BCG is helping universities around the world take a three-pronged approach to develop their digital offerings and approaches—and boost their competitive edge.
Foundationally speaking, the framework of institutional learning had not changed much over the last two millennia—until the advent of the computer. Digitization of the learning process has the potential to change every facet of the academic experience. That’s especially true for higher education, which is seeing increased demand for innovative distance and online learning.
Digitization is altering the economics of education. As such, even the most prestigious universities must embrace digital education if they are going to compete.
- Democratization of Education. With more than 1 billion new students expected to enroll in universities in the near future, and increased prosperity taking root in developing countries, digitization allows higher education to be more scalable and more affordable.
- Lifelong Learning. Higher education is no longer solely available to traditional students who are able to attend class during regular business hours. Digital education offers nontraditional students—including full-time workers, single parents, and career changers—convenient access to higher education at various stages of their lives.
- Individualization of Education. Digital education allows for more flexibility and more customization in what, how, and where courses are delivered, and it makes for faster and more relevant feedback.
- Exponential Technology Advancements. Digital education is being furthered by new capabilities in mobile devices, cloud delivery systems, video streaming and other broadband-intensive applications, and learning management systems.
- Digitized Students. Today’s students are digital natives who are used to getting want they want at the time and location they want to get it.
- Changes in Workforce Demand. Digitization and automation in the workplace requires new and continually advancing skills. As a result, employers are demanding that universities provide more opportunities for their employees to access continuing, convenient education.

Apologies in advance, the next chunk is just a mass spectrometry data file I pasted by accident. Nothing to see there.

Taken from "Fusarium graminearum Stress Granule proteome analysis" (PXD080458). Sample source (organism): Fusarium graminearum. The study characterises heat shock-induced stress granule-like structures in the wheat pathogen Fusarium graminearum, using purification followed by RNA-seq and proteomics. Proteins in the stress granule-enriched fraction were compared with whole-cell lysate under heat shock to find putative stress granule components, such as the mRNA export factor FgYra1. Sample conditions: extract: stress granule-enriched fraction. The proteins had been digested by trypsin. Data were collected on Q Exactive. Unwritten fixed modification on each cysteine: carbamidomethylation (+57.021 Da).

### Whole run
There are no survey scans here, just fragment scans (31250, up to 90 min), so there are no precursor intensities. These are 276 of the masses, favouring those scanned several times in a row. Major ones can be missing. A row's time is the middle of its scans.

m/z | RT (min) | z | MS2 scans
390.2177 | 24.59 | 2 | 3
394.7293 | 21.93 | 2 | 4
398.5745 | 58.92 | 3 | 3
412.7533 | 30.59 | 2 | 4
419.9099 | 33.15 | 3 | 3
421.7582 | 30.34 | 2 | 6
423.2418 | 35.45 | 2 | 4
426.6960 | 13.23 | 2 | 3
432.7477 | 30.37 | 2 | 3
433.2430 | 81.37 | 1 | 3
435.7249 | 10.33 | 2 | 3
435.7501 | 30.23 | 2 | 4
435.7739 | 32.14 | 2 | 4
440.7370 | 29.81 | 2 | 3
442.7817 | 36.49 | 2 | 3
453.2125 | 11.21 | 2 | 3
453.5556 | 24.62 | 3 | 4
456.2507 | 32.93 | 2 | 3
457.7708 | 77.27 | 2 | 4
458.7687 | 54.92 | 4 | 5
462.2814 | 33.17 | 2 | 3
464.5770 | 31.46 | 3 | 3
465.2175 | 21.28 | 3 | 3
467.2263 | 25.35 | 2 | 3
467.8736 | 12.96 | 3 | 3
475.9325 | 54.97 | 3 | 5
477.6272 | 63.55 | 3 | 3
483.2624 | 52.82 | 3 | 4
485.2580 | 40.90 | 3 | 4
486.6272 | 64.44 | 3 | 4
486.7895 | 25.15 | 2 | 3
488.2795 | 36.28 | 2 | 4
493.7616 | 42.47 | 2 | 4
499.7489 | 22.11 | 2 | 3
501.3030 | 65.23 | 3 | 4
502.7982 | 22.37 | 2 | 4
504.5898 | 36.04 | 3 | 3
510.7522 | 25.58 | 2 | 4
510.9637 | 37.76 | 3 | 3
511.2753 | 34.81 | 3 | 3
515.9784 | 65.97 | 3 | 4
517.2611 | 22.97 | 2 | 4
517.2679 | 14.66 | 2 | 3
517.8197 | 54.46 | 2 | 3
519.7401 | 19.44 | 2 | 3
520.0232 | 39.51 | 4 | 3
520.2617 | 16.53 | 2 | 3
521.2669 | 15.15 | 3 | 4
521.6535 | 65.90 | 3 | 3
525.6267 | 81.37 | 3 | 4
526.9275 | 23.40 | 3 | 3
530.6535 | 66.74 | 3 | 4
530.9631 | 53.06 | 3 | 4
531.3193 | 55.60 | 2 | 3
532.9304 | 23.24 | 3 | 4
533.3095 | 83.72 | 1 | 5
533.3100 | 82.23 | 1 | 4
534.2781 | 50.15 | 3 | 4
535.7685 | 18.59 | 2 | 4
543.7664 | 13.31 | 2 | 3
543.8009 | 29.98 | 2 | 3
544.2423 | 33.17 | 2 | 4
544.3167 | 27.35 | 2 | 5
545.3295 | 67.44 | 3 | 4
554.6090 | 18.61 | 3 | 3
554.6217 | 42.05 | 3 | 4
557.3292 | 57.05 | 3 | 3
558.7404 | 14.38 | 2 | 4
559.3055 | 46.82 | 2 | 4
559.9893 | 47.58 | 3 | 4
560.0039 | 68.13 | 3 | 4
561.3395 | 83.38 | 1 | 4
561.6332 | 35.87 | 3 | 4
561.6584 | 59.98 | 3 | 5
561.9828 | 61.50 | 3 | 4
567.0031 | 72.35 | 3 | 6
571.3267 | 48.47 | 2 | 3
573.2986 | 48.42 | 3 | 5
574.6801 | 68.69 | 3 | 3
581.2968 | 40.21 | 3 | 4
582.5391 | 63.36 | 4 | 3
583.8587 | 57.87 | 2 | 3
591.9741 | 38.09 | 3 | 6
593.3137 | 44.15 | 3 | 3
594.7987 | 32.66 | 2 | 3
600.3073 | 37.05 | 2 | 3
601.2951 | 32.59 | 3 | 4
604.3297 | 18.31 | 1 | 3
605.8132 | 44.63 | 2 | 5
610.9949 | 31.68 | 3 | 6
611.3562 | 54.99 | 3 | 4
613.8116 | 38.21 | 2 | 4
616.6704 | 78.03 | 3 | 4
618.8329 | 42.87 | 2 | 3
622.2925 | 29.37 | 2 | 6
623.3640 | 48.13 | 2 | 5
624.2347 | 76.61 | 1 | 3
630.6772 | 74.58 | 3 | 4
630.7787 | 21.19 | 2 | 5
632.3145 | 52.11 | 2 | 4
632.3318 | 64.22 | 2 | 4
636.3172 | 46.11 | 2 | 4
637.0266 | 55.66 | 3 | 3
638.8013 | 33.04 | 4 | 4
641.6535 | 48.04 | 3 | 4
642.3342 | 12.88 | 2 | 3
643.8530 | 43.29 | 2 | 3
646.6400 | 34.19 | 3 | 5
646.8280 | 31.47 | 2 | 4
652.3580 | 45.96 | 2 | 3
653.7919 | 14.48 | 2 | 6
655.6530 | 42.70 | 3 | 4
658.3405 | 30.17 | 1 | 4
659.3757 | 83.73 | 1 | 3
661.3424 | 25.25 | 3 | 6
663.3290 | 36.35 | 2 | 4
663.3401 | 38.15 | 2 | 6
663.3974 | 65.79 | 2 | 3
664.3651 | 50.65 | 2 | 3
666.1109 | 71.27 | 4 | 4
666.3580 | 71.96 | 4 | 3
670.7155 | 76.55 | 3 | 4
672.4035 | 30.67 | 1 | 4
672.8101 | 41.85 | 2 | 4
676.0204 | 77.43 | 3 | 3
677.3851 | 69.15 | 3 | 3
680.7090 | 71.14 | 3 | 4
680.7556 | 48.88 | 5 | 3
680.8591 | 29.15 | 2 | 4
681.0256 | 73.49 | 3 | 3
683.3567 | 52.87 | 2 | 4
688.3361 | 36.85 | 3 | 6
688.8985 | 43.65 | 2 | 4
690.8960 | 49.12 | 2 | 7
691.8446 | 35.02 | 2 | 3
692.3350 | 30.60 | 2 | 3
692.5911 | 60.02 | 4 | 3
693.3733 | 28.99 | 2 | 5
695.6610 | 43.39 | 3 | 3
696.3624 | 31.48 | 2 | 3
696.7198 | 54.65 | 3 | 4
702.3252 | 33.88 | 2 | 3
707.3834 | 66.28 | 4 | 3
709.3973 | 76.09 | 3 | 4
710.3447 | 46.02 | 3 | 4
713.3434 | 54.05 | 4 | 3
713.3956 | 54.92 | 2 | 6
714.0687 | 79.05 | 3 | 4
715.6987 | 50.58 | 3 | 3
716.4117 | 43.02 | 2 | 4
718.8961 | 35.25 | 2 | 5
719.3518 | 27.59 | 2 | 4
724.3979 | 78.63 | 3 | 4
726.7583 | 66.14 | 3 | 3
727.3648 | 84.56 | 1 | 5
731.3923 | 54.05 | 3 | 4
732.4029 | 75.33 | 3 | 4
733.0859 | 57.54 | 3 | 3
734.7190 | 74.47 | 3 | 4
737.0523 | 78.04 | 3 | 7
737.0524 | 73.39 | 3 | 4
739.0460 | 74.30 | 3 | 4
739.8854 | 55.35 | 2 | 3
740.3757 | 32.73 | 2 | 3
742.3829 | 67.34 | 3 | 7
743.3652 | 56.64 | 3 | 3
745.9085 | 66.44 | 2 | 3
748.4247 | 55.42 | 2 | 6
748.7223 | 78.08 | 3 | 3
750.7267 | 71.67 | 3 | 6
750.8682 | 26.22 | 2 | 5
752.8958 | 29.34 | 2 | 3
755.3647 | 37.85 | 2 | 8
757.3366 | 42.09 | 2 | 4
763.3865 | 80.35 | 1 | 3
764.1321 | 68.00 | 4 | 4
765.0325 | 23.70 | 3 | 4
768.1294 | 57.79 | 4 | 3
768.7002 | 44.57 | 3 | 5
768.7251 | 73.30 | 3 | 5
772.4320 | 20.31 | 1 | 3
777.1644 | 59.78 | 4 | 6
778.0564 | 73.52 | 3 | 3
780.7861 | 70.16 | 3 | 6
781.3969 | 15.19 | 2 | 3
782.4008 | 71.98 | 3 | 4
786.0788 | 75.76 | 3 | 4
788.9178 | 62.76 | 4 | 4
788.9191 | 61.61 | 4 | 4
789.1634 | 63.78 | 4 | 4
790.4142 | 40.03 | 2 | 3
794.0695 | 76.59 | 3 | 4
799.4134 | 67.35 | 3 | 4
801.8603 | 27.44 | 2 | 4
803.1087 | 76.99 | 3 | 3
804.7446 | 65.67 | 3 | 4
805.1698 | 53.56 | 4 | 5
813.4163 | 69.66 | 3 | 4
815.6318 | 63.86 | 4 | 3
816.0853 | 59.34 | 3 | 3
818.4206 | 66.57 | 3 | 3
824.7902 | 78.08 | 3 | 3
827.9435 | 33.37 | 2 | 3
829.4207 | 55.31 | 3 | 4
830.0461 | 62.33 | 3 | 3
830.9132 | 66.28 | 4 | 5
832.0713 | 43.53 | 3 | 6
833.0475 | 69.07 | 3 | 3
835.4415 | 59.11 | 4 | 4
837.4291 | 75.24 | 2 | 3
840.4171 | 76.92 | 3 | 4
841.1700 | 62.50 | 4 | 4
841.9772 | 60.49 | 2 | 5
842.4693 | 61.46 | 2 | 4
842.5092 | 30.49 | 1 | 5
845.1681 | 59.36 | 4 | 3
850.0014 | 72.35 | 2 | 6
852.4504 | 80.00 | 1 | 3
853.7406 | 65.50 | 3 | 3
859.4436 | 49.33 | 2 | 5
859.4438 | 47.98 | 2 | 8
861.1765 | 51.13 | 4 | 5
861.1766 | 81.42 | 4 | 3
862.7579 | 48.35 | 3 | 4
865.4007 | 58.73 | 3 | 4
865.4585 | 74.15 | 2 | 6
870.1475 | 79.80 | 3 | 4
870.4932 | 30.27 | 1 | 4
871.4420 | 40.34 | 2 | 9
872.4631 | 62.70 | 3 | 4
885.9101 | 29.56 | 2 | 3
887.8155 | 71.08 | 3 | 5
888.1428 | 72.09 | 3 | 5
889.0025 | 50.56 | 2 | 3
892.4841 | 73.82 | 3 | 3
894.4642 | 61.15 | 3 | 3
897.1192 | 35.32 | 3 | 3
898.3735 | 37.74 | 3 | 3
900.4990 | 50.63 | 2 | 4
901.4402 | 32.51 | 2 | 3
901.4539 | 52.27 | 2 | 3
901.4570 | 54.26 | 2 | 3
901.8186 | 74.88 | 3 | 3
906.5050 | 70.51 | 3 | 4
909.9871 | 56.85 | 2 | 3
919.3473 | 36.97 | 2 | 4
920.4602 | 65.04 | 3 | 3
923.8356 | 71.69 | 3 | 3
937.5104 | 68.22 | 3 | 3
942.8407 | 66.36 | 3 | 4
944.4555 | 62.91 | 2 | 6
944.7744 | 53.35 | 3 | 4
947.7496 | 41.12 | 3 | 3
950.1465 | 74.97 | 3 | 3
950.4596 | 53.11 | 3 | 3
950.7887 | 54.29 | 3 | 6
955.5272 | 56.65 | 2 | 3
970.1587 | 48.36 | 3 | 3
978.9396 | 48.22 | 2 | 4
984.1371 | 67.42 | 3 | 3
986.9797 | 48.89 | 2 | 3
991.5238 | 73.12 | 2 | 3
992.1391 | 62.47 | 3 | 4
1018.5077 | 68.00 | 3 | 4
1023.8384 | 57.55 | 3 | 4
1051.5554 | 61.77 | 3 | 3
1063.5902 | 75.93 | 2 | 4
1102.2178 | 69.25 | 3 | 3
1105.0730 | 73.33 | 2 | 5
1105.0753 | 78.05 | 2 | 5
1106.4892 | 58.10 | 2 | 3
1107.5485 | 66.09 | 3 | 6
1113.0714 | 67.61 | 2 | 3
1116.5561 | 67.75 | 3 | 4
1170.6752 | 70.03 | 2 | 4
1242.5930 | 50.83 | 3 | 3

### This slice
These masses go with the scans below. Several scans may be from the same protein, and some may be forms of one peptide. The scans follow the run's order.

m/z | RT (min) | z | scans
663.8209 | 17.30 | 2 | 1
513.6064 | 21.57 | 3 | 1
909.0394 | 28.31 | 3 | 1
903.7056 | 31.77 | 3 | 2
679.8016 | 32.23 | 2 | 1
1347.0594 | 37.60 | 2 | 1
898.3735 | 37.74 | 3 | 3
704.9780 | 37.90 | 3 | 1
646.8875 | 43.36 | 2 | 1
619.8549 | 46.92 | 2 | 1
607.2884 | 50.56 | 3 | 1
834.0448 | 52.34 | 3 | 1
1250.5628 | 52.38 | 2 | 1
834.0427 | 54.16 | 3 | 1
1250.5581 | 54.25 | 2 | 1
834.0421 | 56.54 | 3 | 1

Challenges and Opportunities
These trends have numerous implications for universities as they move quickly to advance their digital education capabilities.
For starters, universities in the U.S., Europe, and Asia—even those with the strongest current demand—face more intensified and global competition. In addition, digitally native students expect more flexibility, convenience, and learning options than traditional education models can provide. Digital tools and automation are necessary to achieve new operational efficiencies and lower costs per student over time. Digital provides universities with a greater ability to satisfy growing employer demand for relevant and qualified labor. Universities can also leverage digital education to gain new opportunities and additional resources to conduct more innovative research, which serves to improve the brand and competitiveness of teaching institutions.
Perhaps most critically, digital provides a way for universities to serve more students without having to invest capital dollars and resources to construct new classrooms and residence halls or absorb the costs associated with ongoing building maintenance and operations.
A Three-Pronged Blueprint for Success
Many universities tend to view digitization as a simple matter of launching online courses and building a cash cow. Instead, universities—even those already offering online courses—need to fully weave digital capabilities into the fabric of the educational environment and campus culture. Doing so enables them to more effectively serve students (whether they are online or on campus), better enable innovation among staff and faculty, and transform academic and operational quality.
For this reason, BCG’s successful approach, which is being adopted by several leading international universities, focuses on the following three primary pillars:
- Digital Education and Research. Universities need to put in place a broad range of digital initiatives, not just online courses. These include: digitized pedagogy and supporting learning and monitoring systems; online education that is scalable and achieves wide distribution; dynamic accreditation and examination; and developed research using digital tools, digital data access, digital communications, and global transparency.
- Strategy, Operations, and Partnerships. , enforce digital change, and enable innovation and entrepreneurship. They must adapt business models that achieve increased quality and efficiencies, and encourage collaboration between constituencies while also pursuing partnerships with other universities, industry, and community organizations.
- Facilities, Infrastructure, and Campus. Digitization must be built into the physical assets of the university. Among the new features expected: user-friendly, flexible and integrated work-study environments; digital labs; WiFi everywhere; wireless charging stations; outsourced data centers; and smart and green buildings.